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elm-review with all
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elm-review lists no main file and has no index.js, so it can't be directly required. If this is a mistake, please let us know. It may however contain internal files that you can require manually:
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elm-review from Node.js.
# Save it to your package.json, if you use npm in your project. # This is the recommended way. npm install elm-review --save-dev # Install globally. This is not recommended. npm install -g elm-review
elm-review --help # Print the help elm-review # Review your project elm-review init # Create an empty review configuration elm-review new-package # Create a new project containing elm-review rules # aimed at being published on the Elm package registry elm-review new-rule # Create an empty new rule to get started. # Very helpful for projects created with new-package
elm-review for the first time, you need to run
elm-review init elm-review init --help # for more information and the available flags
This will create a
review/ directory containing an
elm.json and a
ReviewConfig.elm file, which you should commit into your project. Here is what it may look like:
module ReviewConfig exposing (config) import Review.Rule exposing Rule import NoDebug import NoUnused.Variables config : List Rule config = [ NoDebug.rule , NoUnused.Variables.rule ]
elm-review does not come with any built-in rules. You can read why here. You can find rules in the Elm package registry by using
elm-search and searching for
Review.Rule.Rule, and use them by going to your
review/ directory and running
elm install in your terminal.
cd review/ # Go inside your review configuration directory elm install authorName/packageName
Once you're done configuring, run
elm-review to analyze your project.
You can also run
elm-review --fix. The CLI will present you fixes for the errors that offer an automatic fix, which you can then accept or not. When there are no more fixable errors left,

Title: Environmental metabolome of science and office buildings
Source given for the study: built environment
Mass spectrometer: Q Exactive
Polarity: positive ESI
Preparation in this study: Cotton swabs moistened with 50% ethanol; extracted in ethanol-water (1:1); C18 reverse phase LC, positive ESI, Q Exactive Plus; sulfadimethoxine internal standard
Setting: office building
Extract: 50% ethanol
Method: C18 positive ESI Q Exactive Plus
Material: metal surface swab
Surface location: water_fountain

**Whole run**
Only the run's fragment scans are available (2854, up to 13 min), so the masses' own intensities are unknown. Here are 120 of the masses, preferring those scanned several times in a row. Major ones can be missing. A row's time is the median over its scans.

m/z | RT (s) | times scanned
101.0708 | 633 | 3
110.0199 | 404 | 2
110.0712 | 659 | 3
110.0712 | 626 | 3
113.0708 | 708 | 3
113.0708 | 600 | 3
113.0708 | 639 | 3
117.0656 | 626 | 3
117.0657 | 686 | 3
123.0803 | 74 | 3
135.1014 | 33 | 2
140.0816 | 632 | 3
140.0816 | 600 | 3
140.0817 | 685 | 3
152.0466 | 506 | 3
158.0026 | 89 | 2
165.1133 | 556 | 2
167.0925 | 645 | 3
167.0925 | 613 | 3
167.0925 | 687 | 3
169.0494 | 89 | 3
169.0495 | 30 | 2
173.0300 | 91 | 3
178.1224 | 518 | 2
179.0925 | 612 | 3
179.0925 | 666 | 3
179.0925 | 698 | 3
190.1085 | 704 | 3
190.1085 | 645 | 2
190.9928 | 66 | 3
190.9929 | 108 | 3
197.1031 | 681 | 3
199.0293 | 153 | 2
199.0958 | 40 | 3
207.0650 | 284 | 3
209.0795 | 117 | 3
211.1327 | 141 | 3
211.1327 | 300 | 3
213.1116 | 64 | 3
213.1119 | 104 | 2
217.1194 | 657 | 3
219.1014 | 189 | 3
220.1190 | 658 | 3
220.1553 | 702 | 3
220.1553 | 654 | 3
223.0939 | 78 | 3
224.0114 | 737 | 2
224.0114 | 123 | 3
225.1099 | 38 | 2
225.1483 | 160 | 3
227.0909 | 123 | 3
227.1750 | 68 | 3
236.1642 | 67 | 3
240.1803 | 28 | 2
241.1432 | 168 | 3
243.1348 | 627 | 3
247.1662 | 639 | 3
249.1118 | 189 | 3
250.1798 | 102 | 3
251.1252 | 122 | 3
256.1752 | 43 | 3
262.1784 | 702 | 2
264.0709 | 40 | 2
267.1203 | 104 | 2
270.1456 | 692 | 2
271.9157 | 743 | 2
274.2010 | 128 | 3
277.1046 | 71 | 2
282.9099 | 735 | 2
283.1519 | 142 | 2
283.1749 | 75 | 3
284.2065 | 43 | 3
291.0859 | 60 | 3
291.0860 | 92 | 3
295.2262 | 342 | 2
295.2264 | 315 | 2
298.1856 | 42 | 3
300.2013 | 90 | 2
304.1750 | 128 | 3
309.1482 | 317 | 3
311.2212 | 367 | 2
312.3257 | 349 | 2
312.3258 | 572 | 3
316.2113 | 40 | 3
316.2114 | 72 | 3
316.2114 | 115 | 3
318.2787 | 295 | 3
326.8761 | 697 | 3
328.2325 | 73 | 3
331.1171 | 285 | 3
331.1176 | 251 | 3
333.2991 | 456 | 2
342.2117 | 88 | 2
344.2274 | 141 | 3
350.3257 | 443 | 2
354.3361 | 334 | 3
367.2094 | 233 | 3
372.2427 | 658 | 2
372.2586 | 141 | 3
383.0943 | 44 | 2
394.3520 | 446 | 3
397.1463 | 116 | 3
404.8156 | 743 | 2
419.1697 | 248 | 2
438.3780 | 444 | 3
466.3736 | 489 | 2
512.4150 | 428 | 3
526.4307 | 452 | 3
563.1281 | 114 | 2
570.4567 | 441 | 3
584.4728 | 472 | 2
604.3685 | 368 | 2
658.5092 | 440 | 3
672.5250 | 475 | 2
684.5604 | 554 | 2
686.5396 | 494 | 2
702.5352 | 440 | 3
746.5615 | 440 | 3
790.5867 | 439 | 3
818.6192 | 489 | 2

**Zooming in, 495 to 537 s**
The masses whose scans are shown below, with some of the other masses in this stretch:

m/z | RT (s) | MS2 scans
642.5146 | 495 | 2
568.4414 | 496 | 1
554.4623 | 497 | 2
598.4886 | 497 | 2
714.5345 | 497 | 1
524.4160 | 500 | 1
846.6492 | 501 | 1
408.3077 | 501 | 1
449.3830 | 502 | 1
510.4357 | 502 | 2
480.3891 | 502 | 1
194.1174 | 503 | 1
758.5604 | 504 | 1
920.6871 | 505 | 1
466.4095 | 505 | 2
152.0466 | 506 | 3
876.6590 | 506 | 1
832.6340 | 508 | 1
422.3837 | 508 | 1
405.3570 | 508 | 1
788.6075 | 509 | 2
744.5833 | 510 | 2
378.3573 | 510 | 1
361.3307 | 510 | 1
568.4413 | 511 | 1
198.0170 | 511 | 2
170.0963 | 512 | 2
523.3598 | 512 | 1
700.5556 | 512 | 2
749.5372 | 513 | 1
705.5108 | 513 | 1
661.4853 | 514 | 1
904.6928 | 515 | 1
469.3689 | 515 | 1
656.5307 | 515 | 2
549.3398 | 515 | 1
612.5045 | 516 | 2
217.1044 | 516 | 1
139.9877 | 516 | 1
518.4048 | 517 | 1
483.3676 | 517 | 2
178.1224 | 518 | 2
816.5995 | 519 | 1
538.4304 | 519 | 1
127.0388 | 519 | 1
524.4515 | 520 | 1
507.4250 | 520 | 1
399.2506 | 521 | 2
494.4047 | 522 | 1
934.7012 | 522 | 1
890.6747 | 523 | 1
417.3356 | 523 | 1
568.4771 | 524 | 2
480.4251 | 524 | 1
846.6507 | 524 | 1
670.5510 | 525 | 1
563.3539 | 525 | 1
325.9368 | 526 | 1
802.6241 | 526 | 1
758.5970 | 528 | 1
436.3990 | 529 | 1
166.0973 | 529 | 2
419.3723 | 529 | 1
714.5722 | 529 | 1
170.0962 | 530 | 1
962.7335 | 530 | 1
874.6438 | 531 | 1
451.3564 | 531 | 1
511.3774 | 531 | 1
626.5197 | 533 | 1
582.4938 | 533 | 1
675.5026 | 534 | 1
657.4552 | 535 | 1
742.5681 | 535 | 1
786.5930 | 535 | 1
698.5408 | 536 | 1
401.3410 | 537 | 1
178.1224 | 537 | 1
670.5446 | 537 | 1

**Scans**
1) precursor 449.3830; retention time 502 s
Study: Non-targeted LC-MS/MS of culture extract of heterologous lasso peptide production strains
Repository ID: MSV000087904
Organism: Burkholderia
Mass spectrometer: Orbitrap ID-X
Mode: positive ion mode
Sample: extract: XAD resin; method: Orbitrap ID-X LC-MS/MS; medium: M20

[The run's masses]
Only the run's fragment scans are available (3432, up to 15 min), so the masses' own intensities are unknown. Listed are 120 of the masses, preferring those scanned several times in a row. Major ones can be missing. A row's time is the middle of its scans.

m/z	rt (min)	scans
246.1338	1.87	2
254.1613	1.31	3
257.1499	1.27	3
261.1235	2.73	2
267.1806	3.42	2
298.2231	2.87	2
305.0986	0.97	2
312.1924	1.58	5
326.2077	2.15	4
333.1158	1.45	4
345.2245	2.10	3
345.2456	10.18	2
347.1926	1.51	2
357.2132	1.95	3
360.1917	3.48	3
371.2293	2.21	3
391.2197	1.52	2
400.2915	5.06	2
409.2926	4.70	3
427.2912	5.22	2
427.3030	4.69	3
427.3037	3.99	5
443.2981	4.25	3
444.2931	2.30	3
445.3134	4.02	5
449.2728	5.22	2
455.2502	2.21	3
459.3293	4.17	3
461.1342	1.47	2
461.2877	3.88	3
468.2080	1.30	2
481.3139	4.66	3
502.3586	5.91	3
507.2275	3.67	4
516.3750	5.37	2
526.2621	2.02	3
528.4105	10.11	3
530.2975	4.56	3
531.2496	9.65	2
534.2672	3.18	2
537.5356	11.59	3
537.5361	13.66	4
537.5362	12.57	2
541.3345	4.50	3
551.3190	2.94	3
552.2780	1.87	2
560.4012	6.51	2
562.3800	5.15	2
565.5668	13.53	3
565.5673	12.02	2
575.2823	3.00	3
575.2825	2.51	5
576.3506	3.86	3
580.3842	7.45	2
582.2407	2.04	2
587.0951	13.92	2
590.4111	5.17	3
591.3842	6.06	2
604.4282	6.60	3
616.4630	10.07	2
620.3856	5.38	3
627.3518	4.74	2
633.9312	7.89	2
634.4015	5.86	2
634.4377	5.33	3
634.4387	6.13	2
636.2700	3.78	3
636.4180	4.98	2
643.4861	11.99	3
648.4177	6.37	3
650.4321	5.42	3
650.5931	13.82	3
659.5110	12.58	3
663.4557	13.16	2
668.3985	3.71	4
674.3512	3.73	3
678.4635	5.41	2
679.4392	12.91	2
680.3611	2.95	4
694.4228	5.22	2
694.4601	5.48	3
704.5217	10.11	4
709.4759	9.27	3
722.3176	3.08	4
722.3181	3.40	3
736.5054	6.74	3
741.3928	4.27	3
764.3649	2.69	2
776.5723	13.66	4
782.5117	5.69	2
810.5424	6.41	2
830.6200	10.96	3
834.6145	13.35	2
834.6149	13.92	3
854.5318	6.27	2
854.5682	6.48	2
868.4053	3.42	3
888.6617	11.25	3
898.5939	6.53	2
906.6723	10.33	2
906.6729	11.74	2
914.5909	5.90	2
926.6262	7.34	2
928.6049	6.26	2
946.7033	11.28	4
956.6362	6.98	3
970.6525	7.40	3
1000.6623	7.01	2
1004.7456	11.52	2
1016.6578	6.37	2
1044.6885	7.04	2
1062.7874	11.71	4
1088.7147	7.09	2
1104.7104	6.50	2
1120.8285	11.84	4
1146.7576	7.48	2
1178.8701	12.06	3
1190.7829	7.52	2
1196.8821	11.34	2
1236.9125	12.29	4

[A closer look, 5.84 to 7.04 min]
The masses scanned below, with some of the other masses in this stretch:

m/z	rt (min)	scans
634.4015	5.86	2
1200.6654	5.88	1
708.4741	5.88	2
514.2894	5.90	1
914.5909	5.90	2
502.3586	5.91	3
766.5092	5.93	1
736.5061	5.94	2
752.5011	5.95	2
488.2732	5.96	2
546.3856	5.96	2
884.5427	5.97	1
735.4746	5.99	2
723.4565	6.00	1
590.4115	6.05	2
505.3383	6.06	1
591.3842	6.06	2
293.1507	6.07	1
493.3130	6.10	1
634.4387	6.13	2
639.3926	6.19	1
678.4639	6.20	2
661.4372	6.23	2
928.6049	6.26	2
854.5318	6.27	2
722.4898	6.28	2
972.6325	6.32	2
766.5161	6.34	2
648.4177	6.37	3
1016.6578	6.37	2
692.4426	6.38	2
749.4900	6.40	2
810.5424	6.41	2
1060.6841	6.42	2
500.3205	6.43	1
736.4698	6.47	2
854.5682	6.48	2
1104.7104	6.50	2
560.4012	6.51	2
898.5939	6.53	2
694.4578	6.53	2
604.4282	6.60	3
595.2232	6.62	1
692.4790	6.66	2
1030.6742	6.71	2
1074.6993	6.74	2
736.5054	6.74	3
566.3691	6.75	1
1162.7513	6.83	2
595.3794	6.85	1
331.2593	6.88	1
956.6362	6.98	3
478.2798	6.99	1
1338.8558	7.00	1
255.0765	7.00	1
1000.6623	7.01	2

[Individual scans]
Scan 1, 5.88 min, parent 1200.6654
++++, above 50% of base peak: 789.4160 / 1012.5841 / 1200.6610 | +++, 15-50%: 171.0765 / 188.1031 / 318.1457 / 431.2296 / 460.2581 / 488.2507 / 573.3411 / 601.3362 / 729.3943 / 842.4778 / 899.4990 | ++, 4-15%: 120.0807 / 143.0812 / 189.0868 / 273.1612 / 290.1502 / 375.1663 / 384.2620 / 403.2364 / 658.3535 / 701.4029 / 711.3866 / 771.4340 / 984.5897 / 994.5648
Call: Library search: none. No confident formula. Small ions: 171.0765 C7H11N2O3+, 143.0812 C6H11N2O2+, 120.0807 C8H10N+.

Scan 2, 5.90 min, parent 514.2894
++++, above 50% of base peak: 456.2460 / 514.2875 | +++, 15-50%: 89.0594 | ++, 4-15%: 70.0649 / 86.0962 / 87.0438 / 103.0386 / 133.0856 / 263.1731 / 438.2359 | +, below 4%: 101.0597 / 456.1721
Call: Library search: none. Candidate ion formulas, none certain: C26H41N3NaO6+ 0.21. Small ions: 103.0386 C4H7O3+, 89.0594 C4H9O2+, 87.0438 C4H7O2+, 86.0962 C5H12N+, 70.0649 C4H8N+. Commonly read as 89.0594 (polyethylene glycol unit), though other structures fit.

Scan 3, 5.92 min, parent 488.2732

elm-review will report the remaining errors as if it was called without
--fix. Fixed errors will be reformatted using
elm-review --help for more information on the available flags.
elm-review # Analyze your project elm-review --fix # Analyze your project and potentially proposes automatic fixes elm-review --help # for more information and the available flags
elm-review targets a project, and therefore requires an
elm.json. By default, it will review all the Elm files of the project and of the tests.
tests/and in the project's
If you wish to, you can list the directories you wish to have reviewed, so as to review additional directories or to remove ignore some of directories, by adding them as arguments to the command line.
# Review `src/` if project is a package, or the "source-directories" otherwise, along with `tests/` elm-review # Review only the Elm files in the `src/Dashboard/` elm-review src/Dashboard/ # Review all the Elm files in the src/, tests/ and review/ directories elm-review src/ tests/ review/ # Review a specific file elm-review src/Dashboard.elm
The recommended way to use
elm-review is without arguments. It is best not to "remove" directories from the project, because some rules expect to have access to all the files in order to make the best analysis. If some data is missing, they may make incorrect reports. If you wish to ignore some files, it is best to handle that in the implementation and/or configuration of your rules.
If you add files that are not part of the project, you may run into different problems, such as conflicting module names (two
Main.elm files), relying on different dependencies, etc. It is best to run
elm-review once for each project, and depending on your needs, with different configurations (using the
If any rule from your configuration reports an error in one of the analyzed files, the process will exit with status 1. Otherwise, it will exit with status 0.
If the process fails for any other reason (crash, misconfiguration, ...), it will exit with status 1.
When the CLI looks at your configuration, it is in practice compiling an application using the configuration in your project, then running that application to analyze your project.
The CLI need at least two pieces of information from your configuration:
elm.jsonfile to know the external packages your configuration depends upon (like the ones that contain the rules you enabled), and the Elm version of your project
ReviewConfig.elmfile that sets the rules to enforce for your project
Your custom rules, unless you want to share them in the Elm package registry, should be in the
review/ directory too, so as not to pollute your project's dependencies. If they are in here, we need to include these custom rules and their dependencies in the application files.
If you are interested in using
elm-review inside a different environment than a terminal (like editors, CI, other Elm tools, ...), check out the documentation for tooling integration.